So I had to rein in the instinct to keep asking her if she was alright. Instead I concentrated on the road and tried to recall every feature the newspaper I edit had printed in the last week. It’s something I do to keep calm. A thin semblance of control.
I was incredibly grateful for the smoothness of the tarmac and the lack of traffic. The phrase ‘there are some good things about the middle of the night’ circled round and round my head, along with the typo I’d spotted in Barry McCribe’s piece about the scout hut that had been torched.
I also thought about how nice it would be to have two weeks off work. No, at least two weeks, as it looked like our daughter would be born on a Bank Holiday weekend. The clock on the car dashboard read 3:57. My eyes flicked to the petrol gage every few seconds despite the fact I knew I had filled the tank up the day before yesterday and barely used the car since.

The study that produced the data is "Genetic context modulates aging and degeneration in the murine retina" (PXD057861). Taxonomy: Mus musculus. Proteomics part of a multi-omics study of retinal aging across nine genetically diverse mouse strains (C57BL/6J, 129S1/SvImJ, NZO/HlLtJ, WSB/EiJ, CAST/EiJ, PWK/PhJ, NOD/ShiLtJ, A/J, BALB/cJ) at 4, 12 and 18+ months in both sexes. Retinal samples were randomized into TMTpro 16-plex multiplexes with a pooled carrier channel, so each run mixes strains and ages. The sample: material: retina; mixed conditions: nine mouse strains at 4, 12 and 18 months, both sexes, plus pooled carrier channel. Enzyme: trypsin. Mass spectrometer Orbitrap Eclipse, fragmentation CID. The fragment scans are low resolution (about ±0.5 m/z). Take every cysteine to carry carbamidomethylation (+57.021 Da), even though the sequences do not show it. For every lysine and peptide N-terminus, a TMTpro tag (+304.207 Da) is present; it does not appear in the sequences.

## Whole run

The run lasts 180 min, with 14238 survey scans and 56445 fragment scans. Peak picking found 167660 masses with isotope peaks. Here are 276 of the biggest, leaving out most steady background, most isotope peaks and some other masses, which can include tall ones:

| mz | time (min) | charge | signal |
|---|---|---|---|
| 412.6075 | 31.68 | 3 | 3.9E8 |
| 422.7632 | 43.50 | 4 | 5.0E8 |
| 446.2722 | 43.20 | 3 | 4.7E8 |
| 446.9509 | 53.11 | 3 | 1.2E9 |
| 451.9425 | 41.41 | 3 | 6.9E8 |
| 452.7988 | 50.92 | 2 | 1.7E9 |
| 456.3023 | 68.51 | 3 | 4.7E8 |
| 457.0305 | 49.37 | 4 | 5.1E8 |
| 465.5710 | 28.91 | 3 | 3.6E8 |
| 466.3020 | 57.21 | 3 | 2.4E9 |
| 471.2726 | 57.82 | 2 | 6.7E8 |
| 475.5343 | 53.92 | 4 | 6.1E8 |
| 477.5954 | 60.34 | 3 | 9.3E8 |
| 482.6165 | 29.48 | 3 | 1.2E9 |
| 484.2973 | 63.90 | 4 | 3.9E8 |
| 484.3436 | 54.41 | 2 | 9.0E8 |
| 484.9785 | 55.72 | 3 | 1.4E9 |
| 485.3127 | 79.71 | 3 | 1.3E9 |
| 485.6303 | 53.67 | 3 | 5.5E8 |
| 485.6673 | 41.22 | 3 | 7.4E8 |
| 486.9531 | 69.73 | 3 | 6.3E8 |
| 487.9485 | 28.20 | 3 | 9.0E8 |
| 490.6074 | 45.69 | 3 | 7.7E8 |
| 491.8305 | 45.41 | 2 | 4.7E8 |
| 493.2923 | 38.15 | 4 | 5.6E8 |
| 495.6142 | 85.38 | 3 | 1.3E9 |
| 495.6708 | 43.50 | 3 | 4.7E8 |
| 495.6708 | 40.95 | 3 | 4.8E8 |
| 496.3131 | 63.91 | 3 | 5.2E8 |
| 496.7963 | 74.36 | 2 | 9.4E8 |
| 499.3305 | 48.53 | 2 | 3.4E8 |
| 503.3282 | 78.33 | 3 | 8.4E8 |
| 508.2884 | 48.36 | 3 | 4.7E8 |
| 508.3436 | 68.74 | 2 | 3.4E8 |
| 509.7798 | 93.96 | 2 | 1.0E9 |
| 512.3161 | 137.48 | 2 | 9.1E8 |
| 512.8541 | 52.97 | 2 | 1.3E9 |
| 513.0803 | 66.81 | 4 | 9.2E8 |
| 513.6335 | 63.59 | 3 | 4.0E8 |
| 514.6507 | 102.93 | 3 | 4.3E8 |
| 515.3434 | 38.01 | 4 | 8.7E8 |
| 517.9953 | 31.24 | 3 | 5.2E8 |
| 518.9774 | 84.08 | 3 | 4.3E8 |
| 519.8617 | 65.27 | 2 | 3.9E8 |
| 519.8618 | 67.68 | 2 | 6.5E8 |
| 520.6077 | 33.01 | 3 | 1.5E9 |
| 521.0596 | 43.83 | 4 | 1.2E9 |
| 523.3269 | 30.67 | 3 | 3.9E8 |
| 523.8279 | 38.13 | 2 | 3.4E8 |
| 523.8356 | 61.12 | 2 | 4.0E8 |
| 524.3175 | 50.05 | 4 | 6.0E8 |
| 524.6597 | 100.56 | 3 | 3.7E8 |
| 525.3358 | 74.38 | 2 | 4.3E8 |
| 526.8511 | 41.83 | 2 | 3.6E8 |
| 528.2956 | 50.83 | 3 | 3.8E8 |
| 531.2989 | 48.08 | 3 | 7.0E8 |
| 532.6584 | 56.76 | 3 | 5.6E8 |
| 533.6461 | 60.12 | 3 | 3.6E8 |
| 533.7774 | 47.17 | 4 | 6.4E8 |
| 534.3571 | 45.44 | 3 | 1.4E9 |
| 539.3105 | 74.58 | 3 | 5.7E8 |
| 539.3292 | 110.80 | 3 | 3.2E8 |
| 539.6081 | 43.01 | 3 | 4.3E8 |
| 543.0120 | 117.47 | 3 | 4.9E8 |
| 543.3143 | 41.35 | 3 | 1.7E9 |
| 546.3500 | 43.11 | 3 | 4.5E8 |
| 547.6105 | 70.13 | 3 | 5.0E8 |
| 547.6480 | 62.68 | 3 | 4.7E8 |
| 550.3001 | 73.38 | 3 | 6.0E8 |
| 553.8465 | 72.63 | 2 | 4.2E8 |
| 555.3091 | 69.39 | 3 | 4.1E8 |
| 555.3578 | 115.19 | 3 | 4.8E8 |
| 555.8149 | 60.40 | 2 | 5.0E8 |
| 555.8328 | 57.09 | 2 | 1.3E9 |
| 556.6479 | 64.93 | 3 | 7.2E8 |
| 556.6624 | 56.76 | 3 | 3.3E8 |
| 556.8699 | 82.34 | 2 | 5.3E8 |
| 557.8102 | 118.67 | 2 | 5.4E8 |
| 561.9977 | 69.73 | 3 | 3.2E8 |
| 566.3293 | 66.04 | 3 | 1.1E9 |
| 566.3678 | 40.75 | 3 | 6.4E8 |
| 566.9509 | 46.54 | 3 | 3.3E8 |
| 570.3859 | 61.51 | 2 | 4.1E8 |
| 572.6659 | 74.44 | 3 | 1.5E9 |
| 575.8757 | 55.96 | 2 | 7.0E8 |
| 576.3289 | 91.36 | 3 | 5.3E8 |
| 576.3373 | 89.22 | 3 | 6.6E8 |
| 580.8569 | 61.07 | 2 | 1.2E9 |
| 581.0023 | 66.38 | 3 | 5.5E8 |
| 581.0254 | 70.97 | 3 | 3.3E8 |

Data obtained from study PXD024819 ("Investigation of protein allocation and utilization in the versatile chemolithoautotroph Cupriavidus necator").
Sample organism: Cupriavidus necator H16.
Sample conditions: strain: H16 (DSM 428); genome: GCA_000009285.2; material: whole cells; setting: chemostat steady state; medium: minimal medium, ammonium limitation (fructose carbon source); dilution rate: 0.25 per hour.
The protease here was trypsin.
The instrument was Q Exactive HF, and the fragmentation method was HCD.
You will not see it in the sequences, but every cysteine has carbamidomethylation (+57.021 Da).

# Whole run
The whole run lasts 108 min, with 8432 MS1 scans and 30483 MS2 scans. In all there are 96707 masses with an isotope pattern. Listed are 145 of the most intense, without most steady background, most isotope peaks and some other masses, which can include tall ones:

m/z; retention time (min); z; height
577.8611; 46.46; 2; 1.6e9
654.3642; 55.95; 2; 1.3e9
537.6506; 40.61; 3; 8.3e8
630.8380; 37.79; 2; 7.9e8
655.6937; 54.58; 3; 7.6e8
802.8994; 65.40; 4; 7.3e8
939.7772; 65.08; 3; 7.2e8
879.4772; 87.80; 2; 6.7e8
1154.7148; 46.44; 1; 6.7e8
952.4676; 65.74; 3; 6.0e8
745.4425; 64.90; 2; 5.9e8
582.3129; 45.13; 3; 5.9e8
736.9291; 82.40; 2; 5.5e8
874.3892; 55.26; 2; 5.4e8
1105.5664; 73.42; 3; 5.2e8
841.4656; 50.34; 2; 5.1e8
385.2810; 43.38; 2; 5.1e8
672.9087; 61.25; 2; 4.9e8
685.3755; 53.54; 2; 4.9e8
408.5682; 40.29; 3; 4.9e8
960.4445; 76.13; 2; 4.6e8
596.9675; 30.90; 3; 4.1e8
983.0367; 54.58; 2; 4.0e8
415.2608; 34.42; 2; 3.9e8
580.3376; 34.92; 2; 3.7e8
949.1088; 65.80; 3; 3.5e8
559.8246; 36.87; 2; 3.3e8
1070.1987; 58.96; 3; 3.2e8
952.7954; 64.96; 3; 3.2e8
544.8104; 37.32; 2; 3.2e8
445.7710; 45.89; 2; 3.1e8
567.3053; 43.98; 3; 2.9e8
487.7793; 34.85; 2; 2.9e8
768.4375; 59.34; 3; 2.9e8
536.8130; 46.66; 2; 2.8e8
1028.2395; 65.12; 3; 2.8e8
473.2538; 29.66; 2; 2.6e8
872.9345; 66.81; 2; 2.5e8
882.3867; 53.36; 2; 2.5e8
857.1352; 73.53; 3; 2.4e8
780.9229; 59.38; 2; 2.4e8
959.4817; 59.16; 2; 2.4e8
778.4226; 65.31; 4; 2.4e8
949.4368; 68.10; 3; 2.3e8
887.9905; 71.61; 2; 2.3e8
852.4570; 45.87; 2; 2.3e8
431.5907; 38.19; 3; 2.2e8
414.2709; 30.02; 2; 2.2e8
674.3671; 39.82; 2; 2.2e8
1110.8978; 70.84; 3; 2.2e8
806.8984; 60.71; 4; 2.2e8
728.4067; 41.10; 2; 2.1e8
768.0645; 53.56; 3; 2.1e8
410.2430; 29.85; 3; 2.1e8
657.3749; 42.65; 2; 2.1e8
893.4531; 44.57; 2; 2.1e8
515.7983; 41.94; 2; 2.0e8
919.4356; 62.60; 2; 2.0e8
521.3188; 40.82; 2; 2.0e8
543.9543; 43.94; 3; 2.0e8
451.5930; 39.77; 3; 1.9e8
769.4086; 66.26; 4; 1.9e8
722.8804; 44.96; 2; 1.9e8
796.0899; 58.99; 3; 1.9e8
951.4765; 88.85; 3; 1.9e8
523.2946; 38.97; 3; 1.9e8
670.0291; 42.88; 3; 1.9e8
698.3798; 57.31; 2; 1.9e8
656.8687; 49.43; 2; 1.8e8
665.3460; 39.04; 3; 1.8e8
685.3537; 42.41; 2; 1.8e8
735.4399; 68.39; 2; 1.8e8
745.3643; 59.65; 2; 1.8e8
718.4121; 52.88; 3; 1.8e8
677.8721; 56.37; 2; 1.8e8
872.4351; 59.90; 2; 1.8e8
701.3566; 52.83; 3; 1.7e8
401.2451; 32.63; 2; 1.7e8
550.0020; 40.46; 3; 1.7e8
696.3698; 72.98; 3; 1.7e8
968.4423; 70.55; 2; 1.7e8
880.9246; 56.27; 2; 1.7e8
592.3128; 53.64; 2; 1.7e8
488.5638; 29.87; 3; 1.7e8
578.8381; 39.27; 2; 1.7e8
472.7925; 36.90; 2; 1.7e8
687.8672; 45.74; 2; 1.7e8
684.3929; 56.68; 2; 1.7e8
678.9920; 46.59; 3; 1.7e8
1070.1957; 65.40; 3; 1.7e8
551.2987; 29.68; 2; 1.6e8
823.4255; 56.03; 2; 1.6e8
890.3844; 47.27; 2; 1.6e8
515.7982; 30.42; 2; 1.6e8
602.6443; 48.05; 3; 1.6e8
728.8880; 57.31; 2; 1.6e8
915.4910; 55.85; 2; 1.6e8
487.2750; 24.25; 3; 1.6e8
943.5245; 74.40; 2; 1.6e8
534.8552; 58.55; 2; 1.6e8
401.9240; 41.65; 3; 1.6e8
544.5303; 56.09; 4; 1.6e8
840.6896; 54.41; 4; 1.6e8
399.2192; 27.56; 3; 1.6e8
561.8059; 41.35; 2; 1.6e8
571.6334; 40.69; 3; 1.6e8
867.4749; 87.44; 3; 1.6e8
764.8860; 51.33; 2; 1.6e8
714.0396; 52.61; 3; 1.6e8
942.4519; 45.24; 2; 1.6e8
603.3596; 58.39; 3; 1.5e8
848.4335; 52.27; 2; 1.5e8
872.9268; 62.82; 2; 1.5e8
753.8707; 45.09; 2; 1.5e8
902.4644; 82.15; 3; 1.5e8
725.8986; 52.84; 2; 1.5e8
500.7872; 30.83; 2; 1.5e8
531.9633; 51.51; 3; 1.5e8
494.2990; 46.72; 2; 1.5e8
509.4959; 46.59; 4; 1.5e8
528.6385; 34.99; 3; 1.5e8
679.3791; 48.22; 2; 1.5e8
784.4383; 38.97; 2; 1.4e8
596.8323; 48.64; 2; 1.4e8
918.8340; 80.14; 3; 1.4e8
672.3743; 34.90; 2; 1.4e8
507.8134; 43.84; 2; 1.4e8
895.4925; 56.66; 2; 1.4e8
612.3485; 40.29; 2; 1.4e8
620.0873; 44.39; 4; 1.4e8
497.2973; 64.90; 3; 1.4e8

I glanced nervously at Grace in the rear view mirror. She sat very upright in the back seat with her eyes closed. Her face was relaxed. She was breathing deeply and probably counting, as her yoga teacher had taught her. I guessed she must be resting between contractions. They come and go in waves, Jane had told us. Jane was the latest midwife we’d met, who’d placed her hands on my wife’s swollen lower abdomen a few days earlier and said, “The head’s engaged. That’s wonderful. She’s coming any day now.”